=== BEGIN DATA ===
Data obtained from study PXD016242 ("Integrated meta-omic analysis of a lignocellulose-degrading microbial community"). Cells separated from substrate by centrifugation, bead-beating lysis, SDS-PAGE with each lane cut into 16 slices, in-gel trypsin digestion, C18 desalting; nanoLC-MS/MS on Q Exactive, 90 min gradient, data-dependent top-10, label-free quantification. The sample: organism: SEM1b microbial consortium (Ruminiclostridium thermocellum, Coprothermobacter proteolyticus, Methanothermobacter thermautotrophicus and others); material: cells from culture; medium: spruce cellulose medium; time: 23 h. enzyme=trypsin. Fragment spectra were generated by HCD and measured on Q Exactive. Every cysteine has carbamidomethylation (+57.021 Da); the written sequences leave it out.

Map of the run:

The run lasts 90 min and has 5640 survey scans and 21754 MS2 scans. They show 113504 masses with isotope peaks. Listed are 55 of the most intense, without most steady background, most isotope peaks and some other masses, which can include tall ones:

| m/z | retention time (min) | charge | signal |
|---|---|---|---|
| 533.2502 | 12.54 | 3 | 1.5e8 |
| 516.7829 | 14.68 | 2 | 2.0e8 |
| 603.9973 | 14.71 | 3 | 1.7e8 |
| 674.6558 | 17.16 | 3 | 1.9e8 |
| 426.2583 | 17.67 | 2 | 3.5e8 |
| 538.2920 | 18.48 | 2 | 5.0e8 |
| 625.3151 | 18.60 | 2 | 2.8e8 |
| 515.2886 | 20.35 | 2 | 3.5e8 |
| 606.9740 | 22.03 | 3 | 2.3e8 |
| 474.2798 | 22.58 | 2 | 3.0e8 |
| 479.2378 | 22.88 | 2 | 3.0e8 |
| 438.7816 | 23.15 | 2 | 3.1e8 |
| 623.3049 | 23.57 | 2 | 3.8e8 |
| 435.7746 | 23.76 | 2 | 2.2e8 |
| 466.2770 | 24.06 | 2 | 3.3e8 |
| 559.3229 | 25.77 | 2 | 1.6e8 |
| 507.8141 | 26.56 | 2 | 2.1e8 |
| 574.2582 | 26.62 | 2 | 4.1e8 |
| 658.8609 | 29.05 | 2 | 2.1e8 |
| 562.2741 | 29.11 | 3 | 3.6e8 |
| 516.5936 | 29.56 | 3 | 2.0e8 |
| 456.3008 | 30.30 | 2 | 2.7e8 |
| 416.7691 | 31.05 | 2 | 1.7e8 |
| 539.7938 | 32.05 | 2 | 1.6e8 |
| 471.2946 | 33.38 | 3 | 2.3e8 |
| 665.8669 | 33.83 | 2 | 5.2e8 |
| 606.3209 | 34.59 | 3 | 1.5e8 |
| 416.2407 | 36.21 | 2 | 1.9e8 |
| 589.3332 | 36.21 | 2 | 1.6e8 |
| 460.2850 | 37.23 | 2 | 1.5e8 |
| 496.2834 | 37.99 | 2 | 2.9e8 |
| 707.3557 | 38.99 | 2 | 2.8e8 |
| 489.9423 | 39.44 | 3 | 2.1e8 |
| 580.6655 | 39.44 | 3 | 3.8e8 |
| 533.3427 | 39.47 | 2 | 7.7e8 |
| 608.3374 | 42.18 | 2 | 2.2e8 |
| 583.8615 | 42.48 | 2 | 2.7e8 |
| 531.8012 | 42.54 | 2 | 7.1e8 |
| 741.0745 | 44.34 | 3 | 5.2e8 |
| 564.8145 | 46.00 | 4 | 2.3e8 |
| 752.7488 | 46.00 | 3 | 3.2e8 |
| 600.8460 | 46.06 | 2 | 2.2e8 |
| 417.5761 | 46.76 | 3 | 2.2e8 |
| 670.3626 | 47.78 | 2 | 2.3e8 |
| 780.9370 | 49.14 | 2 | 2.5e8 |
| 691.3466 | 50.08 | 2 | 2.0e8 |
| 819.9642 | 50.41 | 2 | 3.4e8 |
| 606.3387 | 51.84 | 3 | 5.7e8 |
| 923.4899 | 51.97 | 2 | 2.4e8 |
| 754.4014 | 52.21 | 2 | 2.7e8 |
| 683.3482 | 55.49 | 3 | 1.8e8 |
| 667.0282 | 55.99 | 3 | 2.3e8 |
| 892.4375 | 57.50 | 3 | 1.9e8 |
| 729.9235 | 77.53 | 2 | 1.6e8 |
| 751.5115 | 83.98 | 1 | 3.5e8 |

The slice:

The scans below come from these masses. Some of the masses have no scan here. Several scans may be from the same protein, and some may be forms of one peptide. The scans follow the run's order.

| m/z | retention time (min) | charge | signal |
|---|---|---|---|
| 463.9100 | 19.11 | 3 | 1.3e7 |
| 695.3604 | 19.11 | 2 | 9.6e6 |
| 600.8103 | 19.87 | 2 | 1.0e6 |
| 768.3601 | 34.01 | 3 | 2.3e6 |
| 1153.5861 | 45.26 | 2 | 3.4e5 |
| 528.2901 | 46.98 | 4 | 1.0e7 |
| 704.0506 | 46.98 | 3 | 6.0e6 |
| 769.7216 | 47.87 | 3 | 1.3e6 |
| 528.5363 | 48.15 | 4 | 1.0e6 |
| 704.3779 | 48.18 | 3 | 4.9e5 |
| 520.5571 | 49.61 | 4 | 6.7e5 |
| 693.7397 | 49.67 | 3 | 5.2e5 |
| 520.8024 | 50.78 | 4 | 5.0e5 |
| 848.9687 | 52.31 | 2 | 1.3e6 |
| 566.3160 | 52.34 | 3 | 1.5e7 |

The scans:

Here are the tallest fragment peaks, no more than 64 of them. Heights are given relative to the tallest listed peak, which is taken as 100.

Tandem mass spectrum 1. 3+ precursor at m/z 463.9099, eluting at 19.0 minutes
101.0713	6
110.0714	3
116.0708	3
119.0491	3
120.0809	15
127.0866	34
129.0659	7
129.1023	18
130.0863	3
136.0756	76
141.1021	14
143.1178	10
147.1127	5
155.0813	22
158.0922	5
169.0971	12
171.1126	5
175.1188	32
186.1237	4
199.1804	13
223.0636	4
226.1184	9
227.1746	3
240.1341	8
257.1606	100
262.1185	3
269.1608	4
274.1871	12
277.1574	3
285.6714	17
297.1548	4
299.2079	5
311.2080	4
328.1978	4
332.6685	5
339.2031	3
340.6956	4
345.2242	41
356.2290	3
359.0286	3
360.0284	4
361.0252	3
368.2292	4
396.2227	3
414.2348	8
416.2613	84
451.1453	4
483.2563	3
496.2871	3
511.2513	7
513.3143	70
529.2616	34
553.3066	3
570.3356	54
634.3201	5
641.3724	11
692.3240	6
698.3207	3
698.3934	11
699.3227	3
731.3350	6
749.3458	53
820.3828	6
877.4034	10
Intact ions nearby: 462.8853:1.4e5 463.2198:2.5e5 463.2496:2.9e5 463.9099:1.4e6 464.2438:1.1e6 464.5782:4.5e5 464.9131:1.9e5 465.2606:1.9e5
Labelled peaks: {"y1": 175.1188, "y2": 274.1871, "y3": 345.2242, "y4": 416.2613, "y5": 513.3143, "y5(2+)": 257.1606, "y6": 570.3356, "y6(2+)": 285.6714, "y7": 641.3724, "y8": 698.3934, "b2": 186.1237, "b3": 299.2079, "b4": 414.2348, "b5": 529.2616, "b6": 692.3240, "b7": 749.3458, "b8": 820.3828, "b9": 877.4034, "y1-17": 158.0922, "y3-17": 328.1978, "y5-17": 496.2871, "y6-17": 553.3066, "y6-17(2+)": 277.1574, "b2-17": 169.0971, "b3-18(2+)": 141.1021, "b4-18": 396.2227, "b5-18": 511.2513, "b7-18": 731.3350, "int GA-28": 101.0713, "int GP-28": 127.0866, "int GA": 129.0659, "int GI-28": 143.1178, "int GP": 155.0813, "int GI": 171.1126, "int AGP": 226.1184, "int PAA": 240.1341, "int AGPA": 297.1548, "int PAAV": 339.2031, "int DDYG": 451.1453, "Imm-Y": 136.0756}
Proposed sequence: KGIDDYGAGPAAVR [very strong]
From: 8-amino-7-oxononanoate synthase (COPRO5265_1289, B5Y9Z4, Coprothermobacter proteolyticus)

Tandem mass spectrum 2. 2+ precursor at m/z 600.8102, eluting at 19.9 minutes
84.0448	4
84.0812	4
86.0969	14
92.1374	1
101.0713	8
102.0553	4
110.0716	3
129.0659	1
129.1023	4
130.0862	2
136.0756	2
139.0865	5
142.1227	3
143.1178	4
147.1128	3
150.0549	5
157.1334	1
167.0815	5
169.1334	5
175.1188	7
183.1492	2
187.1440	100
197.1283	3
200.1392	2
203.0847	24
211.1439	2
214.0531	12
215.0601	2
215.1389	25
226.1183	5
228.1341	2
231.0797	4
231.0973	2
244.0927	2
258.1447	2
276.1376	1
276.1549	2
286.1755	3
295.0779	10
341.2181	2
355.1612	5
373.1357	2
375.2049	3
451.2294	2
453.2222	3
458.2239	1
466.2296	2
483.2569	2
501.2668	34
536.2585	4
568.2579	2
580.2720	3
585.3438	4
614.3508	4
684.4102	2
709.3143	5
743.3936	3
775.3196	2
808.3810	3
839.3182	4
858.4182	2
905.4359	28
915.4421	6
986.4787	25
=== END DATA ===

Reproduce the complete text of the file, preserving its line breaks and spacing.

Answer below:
Data obtained from study PXD016242 ("Integrated meta-omic analysis of a lignocellulose-degrading microbial community"). Cells separated from substrate by centrifugation, bead-beating lysis, SDS-PAGE with each lane cut into 16 slices, in-gel trypsin digestion, C18 desalting; nanoLC-MS/MS on Q Exactive, 90 min gradient, data-dependent top-10, label-free quantification. The sample: organism: SEM1b microbial consortium (Ruminiclostridium thermocellum, Coprothermobacter proteolyticus, Methanothermobacter thermautotrophicus and others); material: cells from culture; medium: spruce cellulose medium; time: 23 h. enzyme=trypsin. Fragment spectra were generated by HCD and measured on Q Exactive. Every cysteine has carbamidomethylation (+57.021 Da); the written sequences leave it out.

Map of the run:

The run lasts 90 min and has 5640 survey scans and 21754 MS2 scans. They show 113504 masses with isotope peaks. Listed are 55 of the most intense, without most steady background, most isotope peaks and some other masses, which can include tall ones:

| m/z | retention time (min) | charge | signal |
|---|---|---|---|
| 533.2502 | 12.54 | 3 | 1.5e8 |
| 516.7829 | 14.68 | 2 | 2.0e8 |
| 603.9973 | 14.71 | 3 | 1.7e8 |
| 674.6558 | 17.16 | 3 | 1.9e8 |
| 426.2583 | 17.67 | 2 | 3.5e8 |
| 538.2920 | 18.48 | 2 | 5.0e8 |
| 625.3151 | 18.60 | 2 | 2.8e8 |
| 515.2886 | 20.35 | 2 | 3.5e8 |
| 606.9740 | 22.03 | 3 | 2.3e8 |
| 474.2798 | 22.58 | 2 | 3.0e8 |
| 479.2378 | 22.88 | 2 | 3.0e8 |
| 438.7816 | 23.15 | 2 | 3.1e8 |
| 623.3049 | 23.57 | 2 | 3.8e8 |
| 435.7746 | 23.76 | 2 | 2.2e8 |
| 466.2770 | 24.06 | 2 | 3.3e8 |
| 559.3229 | 25.77 | 2 | 1.6e8 |
| 507.8141 | 26.56 | 2 | 2.1e8 |
| 574.2582 | 26.62 | 2 | 4.1e8 |
| 658.8609 | 29.05 | 2 | 2.1e8 |
| 562.2741 | 29.11 | 3 | 3.6e8 |
| 516.5936 | 29.56 | 3 | 2.0e8 |
| 456.3008 | 30.30 | 2 | 2.7e8 |
| 416.7691 | 31.05 | 2 | 1.7e8 |
| 539.7938 | 32.05 | 2 | 1.6e8 |
| 471.2946 | 33.38 | 3 | 2.3e8 |
| 665.8669 | 33.83 | 2 | 5.2e8 |
| 606.3209 | 34.59 | 3 | 1.5e8 |
| 416.2407 | 36.21 | 2 | 1.9e8 |
| 589.3332 | 36.21 | 2 | 1.6e8 |
| 460.2850 | 37.23 | 2 | 1.5e8 |
| 496.2834 | 37.99 | 2 | 2.9e8 |
| 707.3557 | 38.99 | 2 | 2.8e8 |
| 489.9423 | 39.44 | 3 | 2.1e8 |
| 580.6655 | 39.44 | 3 | 3.8e8 |
| 533.3427 | 39.47 | 2 | 7.7e8 |
| 608.3374 | 42.18 | 2 | 2.2e8 |
| 583.8615 | 42.48 | 2 | 2.7e8 |
| 531.8012 | 42.54 | 2 | 7.1e8 |
| 741.0745 | 44.34 | 3 | 5.2e8 |
| 564.8145 | 46.00 | 4 | 2.3e8 |
| 752.7488 | 46.00 | 3 | 3.2e8 |
| 600.8460 | 46.06 | 2 | 2.2e8 |
| 417.5761 | 46.76 | 3 | 2.2e8 |
| 670.3626 | 47.78 | 2 | 2.3e8 |
| 780.9370 | 49.14 | 2 | 2.5e8 |
| 691.3466 | 50.08 | 2 | 2.0e8 |
| 819.9642 | 50.41 | 2 | 3.4e8 |
| 606.3387 | 51.84 | 3 | 5.7e8 |
| 923.4899 | 51.97 | 2 | 2.4e8 |
| 754.4014 | 52.21 | 2 | 2.7e8 |
| 683.3482 | 55.49 | 3 | 1.8e8 |
| 667.0282 | 55.99 | 3 | 2.3e8 |
| 892.4375 | 57.50 | 3 | 1.9e8 |
| 729.9235 | 77.53 | 2 | 1.6e8 |
| 751.5115 | 83.98 | 1 | 3.5e8 |

The slice:

The scans below come from these masses. Some of the masses have no scan here. Several scans may be from the same protein, and some may be forms of one peptide. The scans follow the run's order.

| m/z | retention time (min) | charge | signal |
|---|---|---|---|
| 463.9100 | 19.11 | 3 | 1.3e7 |
| 695.3604 | 19.11 | 2 | 9.6e6 |
| 600.8103 | 19.87 | 2 | 1.0e6 |
| 768.3601 | 34.01 | 3 | 2.3e6 |
| 1153.5861 | 45.26 | 2 | 3.4e5 |
| 528.2901 | 46.98 | 4 | 1.0e7 |
| 704.0506 | 46.98 | 3 | 6.0e6 |
| 769.7216 | 47.87 | 3 | 1.3e6 |
| 528.5363 | 48.15 | 4 | 1.0e6 |
| 704.3779 | 48.18 | 3 | 4.9e5 |
| 520.5571 | 49.61 | 4 | 6.7e5 |
| 693.7397 | 49.67 | 3 | 5.2e5 |
| 520.8024 | 50.78 | 4 | 5.0e5 |
| 848.9687 | 52.31 | 2 | 1.3e6 |
| 566.3160 | 52.34 | 3 | 1.5e7 |

The scans:

Here are the tallest fragment peaks, no more than 64 of them. Heights are given relative to the tallest listed peak, which is taken as 100.

Tandem mass spectrum 1. 3+ precursor at m/z 463.9099, eluting at 19.0 minutes
101.0713	6
110.0714	3
116.0708	3
119.0491	3
120.0809	15
127.0866	34
129.0659	7
129.1023	18
130.0863	3
136.0756	76
141.1021	14
143.1178	10
147.1127	5
155.0813	22
158.0922	5
169.0971	12
171.1126	5
175.1188	32
186.1237	4
199.1804	13
223.0636	4
226.1184	9
227.1746	3
240.1341	8
257.1606	100
262.1185	3
269.1608	4
274.1871	12
277.1574	3
285.6714	17
297.1548	4
299.2079	5
311.2080	4
328.1978	4
332.6685	5
339.2031	3
340.6956	4
345.2242	41
356.2290	3
359.0286	3
360.0284	4
361.0252	3
368.2292	4
396.2227	3
414.2348	8
416.2613	84
451.1453	4
483.2563	3
496.2871	3
511.2513	7
513.3143	70
529.2616	34
553.3066	3
570.3356	54
634.3201	5
641.3724	11
692.3240	6
698.3207	3
698.3934	11
699.3227	3
731.3350	6
749.3458	53
820.3828	6
877.4034	10
Intact ions nearby: 462.8853:1.4e5 463.2198:2.5e5 463.2496:2.9e5 463.9099:1.4e6 464.2438:1.1e6 464.5782:4.5e5 464.9131:1.9e5 465.2606:1.9e5
Labelled peaks: {"y1": 175.1188, "y2": 274.1871, "y3": 345.2242, "y4": 416.2613, "y5": 513.3143, "y5(2+)": 257.1606, "y6": 570.3356, "y6(2+)": 285.6714, "y7": 641.3724, "y8": 698.3934, "b2": 186.1237, "b3": 299.2079, "b4": 414.2348, "b5": 529.2616, "b6": 692.3240, "b7": 749.3458, "b8": 820.3828, "b9": 877.4034, "y1-17": 158.0922, "y3-17": 328.1978, "y5-17": 496.2871, "y6-17": 553.3066, "y6-17(2+)": 277.1574, "b2-17": 169.0971, "b3-18(2+)": 141.1021, "b4-18": 396.2227, "b5-18": 511.2513, "b7-18": 731.3350, "int GA-28": 101.0713, "int GP-28": 127.0866, "int GA": 129.0659, "int GI-28": 143.1178, "int GP": 155.0813, "int GI": 171.1126, "int AGP": 226.1184, "int PAA": 240.1341, "int AGPA": 297.1548, "int PAAV": 339.2031, "int DDYG": 451.1453, "Imm-Y": 136.0756}
Proposed sequence: KGIDDYGAGPAAVR [very strong]
From: 8-amino-7-oxononanoate synthase (COPRO5265_1289, B5Y9Z4, Coprothermobacter proteolyticus)

Tandem mass spectrum 2. 2+ precursor at m/z 600.8102, eluting at 19.9 minutes
84.0448	4
84.0812	4
86.0969	14
92.1374	1
101.0713	8
102.0553	4
110.0716	3
129.0659	1
129.1023	4
130.0862	2
136.0756	2
139.0865	5
142.1227	3
143.1178	4
147.1128	3
150.0549	5
157.1334	1
167.0815	5
169.1334	5
175.1188	7
183.1492	2
187.1440	100
197.1283	3
200.1392	2
203.0847	24
211.1439	2
214.0531	12
215.0601	2
215.1389	25
226.1183	5
228.1341	2
231.0797	4
231.0973	2
244.0927	2
258.1447	2
276.1376	1
276.1549	2
286.1755	3
295.0779	10
341.2181	2
355.1612	5
373.1357	2
375.2049	3
451.2294	2
453.2222	3
458.2239	1
466.2296	2
483.2569	2
501.2668	34
536.2585	4
568.2579	2
580.2720	3
585.3438	4
614.3508	4
684.4102	2
709.3143	5
743.3936	3
775.3196	2
808.3810	3
839.3182	4
858.4182	2
905.4359	28
915.4421	6
986.4787	25